Still other auto brands that survived into the 21st century have been struggling to make their way in a world their founders would hardly recognize. The global automakers that own them are, like Volkswagen spinning off Bugatti to an EV company, gambling on a strategy of transformation to extend their relevance: These brands will become the coal-mine canaries for companies’ high-profile strategies to go electric-only during the next decade.
As unconscionable as it may seem, nearly every global automaking enterprise has in the past year rolled out a plan to stop selling vehicles with internal combustion engines and go all-electric by the mid-2030s. Whether or not they can engineer such a sweeping transformation, not to mention navigate the colossal, multi-industry supply-chain effort it will require, and continue to thrive afterward is the great economic question of our lifetimes.
The state of modern automotive brands as that transformation unfolds has haunted me since shooting my mouth off on The Smoking Tire podcast a few weeks ago. I riffed that Alfa Romeo and Jaguar, two of my favorite marques going back to childhood, might not survive the next decade in a way people like me, who romanticize the sound of Giuseppe Busso’s and Harry Weslake’s twin-cam engines like they were Shakespeare’s lost sonnets, might recognize.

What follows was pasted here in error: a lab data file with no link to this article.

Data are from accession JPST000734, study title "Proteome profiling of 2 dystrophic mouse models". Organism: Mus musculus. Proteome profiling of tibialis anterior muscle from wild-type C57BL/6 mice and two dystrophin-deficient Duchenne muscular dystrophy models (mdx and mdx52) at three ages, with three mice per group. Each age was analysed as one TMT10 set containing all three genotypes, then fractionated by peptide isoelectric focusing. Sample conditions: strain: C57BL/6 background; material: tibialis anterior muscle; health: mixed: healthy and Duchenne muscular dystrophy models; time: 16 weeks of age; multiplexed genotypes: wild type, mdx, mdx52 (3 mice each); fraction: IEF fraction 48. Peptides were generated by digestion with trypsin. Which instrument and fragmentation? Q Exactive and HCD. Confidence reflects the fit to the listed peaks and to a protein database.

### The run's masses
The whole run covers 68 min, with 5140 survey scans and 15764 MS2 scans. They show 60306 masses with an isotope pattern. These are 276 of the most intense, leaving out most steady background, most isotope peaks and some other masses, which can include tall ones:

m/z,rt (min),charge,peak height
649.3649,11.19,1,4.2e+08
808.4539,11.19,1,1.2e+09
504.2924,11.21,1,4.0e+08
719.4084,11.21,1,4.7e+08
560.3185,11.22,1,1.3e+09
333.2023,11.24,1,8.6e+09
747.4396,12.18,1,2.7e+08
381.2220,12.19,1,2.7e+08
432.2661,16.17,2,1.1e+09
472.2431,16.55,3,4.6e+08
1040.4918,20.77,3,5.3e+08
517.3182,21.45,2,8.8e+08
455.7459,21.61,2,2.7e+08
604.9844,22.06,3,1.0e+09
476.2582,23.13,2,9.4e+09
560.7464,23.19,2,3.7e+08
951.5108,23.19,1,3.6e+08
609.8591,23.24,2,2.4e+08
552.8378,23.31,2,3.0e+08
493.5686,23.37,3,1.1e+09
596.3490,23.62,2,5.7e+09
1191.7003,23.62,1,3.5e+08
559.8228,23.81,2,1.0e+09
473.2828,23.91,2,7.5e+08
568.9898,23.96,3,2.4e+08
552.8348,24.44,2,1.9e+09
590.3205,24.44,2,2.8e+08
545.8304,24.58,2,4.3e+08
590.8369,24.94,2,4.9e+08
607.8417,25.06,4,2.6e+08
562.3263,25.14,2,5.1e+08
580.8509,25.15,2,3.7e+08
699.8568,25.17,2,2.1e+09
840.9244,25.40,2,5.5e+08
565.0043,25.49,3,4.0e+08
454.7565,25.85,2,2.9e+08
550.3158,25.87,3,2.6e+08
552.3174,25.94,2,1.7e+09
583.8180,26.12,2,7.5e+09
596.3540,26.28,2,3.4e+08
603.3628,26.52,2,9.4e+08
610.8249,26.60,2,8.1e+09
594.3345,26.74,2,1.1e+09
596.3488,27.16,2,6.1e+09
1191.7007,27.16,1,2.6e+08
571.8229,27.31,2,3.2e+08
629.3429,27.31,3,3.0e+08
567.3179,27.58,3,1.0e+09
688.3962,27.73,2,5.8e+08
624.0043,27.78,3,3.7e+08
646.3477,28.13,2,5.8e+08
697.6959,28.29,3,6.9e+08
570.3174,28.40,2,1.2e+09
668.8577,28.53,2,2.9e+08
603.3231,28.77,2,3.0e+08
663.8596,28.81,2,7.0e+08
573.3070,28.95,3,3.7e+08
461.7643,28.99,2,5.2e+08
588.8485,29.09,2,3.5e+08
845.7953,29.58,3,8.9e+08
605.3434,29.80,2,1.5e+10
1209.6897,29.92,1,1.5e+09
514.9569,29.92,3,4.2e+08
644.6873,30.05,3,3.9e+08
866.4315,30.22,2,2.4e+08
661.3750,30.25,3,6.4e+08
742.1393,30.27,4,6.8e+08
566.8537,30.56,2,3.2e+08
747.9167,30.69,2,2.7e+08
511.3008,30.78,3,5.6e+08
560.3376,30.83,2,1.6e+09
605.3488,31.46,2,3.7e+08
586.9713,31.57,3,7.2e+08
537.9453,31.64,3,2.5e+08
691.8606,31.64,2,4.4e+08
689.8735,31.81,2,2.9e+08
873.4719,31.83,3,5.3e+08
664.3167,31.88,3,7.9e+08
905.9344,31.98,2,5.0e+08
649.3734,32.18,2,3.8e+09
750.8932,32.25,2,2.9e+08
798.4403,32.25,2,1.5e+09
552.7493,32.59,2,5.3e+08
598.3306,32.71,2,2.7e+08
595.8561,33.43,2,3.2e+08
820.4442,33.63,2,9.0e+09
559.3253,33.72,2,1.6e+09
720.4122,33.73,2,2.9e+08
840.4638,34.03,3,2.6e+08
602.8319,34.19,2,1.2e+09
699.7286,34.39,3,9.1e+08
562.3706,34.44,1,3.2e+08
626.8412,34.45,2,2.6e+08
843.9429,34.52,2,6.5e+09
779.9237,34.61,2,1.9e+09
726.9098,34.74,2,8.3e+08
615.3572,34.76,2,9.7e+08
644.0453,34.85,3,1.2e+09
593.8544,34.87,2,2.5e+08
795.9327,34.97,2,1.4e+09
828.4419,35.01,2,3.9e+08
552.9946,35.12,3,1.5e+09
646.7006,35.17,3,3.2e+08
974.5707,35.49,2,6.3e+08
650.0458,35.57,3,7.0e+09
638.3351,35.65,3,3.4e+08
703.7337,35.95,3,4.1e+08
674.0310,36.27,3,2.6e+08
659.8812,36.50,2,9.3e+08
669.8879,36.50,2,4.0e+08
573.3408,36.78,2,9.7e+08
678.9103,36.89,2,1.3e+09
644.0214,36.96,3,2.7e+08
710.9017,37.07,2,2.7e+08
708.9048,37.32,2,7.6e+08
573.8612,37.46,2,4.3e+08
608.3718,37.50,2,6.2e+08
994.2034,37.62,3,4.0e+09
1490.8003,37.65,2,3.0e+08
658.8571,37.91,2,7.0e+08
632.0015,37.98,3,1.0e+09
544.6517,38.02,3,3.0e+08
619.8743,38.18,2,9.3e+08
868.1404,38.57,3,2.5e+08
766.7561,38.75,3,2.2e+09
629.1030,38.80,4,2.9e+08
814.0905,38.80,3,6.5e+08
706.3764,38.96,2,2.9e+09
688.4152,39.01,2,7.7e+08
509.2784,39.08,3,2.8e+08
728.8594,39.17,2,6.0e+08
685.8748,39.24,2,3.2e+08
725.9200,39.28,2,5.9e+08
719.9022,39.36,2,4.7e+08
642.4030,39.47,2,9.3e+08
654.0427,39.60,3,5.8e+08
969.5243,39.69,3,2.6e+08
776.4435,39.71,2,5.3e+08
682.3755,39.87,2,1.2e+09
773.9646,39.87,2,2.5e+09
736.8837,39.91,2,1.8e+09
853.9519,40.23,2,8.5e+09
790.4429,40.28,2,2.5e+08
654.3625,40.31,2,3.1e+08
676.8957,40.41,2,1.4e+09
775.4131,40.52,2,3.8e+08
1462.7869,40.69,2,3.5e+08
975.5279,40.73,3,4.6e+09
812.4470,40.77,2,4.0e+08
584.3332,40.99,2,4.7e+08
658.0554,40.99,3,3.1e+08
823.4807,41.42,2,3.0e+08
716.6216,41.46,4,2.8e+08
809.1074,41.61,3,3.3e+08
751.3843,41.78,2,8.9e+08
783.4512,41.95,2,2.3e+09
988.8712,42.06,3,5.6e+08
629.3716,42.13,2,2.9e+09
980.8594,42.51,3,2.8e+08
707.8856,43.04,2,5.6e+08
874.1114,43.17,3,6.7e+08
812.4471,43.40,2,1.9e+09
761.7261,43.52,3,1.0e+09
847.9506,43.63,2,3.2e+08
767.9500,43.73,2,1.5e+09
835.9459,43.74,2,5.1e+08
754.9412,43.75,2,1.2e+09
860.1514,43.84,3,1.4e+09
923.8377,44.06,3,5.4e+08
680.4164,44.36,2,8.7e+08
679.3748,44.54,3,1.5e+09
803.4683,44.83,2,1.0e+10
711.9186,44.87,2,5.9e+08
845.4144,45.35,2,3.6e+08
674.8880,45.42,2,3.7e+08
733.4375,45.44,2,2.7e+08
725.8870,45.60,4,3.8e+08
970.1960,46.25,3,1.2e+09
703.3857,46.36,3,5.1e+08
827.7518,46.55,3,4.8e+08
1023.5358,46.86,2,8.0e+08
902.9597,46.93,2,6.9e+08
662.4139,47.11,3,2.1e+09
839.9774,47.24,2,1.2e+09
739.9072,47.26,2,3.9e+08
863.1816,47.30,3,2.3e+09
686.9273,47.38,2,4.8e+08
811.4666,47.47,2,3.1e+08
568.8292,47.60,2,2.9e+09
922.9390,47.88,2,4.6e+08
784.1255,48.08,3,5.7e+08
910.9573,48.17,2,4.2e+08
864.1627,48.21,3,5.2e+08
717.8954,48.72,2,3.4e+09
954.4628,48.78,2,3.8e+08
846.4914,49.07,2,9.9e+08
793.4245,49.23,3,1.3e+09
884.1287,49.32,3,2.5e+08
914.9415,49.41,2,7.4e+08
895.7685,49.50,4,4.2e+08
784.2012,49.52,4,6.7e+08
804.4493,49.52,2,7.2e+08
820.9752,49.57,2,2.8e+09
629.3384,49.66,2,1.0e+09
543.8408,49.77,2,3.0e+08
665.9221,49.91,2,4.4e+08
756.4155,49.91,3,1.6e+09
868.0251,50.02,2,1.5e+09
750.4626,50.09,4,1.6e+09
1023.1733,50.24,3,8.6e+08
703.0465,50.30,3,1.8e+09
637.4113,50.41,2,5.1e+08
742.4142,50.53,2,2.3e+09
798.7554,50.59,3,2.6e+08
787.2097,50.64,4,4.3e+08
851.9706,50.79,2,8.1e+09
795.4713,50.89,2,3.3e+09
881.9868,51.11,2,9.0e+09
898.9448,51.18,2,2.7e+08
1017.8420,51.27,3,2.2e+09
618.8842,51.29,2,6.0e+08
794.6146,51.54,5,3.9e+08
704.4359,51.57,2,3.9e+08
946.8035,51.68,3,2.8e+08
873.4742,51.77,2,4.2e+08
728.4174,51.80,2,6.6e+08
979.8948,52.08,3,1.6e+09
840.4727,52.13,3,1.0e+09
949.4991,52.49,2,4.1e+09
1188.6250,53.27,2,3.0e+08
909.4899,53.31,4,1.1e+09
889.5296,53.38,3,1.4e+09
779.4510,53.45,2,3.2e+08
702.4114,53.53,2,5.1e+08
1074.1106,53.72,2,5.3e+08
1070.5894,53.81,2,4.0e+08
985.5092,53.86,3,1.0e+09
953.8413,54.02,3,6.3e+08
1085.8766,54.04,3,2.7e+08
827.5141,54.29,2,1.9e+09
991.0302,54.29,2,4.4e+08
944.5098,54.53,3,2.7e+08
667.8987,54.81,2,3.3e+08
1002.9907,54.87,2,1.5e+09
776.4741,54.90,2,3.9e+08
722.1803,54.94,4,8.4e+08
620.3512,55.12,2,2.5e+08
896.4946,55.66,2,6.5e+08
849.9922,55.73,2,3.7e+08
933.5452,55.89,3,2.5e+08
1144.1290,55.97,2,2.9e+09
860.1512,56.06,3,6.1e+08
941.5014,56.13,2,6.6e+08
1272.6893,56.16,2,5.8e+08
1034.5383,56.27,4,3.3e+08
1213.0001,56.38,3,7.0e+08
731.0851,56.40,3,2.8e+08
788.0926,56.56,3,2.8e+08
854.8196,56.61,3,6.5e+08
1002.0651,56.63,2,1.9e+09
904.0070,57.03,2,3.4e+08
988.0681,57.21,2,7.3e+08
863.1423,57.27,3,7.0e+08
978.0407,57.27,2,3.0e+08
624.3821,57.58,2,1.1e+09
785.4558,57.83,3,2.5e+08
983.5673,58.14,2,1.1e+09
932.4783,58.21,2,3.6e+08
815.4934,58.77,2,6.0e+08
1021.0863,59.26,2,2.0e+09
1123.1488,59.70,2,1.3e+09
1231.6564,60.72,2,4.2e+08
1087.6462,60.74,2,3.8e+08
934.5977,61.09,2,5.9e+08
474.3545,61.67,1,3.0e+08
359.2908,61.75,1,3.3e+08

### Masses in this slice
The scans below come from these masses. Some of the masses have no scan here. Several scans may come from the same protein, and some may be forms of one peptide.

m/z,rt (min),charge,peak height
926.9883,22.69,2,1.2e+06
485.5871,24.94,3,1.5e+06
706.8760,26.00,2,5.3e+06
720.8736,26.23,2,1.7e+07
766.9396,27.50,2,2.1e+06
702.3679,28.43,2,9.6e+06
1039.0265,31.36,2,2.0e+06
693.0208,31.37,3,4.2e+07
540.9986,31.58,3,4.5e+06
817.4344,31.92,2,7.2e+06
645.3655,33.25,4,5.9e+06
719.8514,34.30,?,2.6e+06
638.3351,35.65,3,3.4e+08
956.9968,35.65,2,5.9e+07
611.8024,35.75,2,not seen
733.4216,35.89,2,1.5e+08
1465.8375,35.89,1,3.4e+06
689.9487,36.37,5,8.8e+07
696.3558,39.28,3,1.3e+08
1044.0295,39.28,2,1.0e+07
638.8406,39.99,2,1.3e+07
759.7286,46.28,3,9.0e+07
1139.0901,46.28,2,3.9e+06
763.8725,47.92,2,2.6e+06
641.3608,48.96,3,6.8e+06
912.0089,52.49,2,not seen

The coming technological upheaval will affect every aspect of automakers’ trade, from design and production to sales and marketing. As barriers to the adoption of electric cars continue to fall, some of the largest industrial concerns on the planet are undertaking an unprecedented organizational change. They are taking a cue from Wall Street, which has signaled automakers’ share prices will be rewarded handsomely for the effort.
For General Motors alone, it’s a $35 billion bet on going all-electric by 2035 that will impact every corner of its sprawling business. You can see the beginnings of its plan in GMC’s Hummer EVs and in Buick’s intent to go EV under the Electra sub-brand. (This is where we remind GM, in our smuggest Comic Book Guy voice, that the classic Buick Electra was named after an airplane named after a Texas heiress named after a nymph in Greek mythology, not an electron.)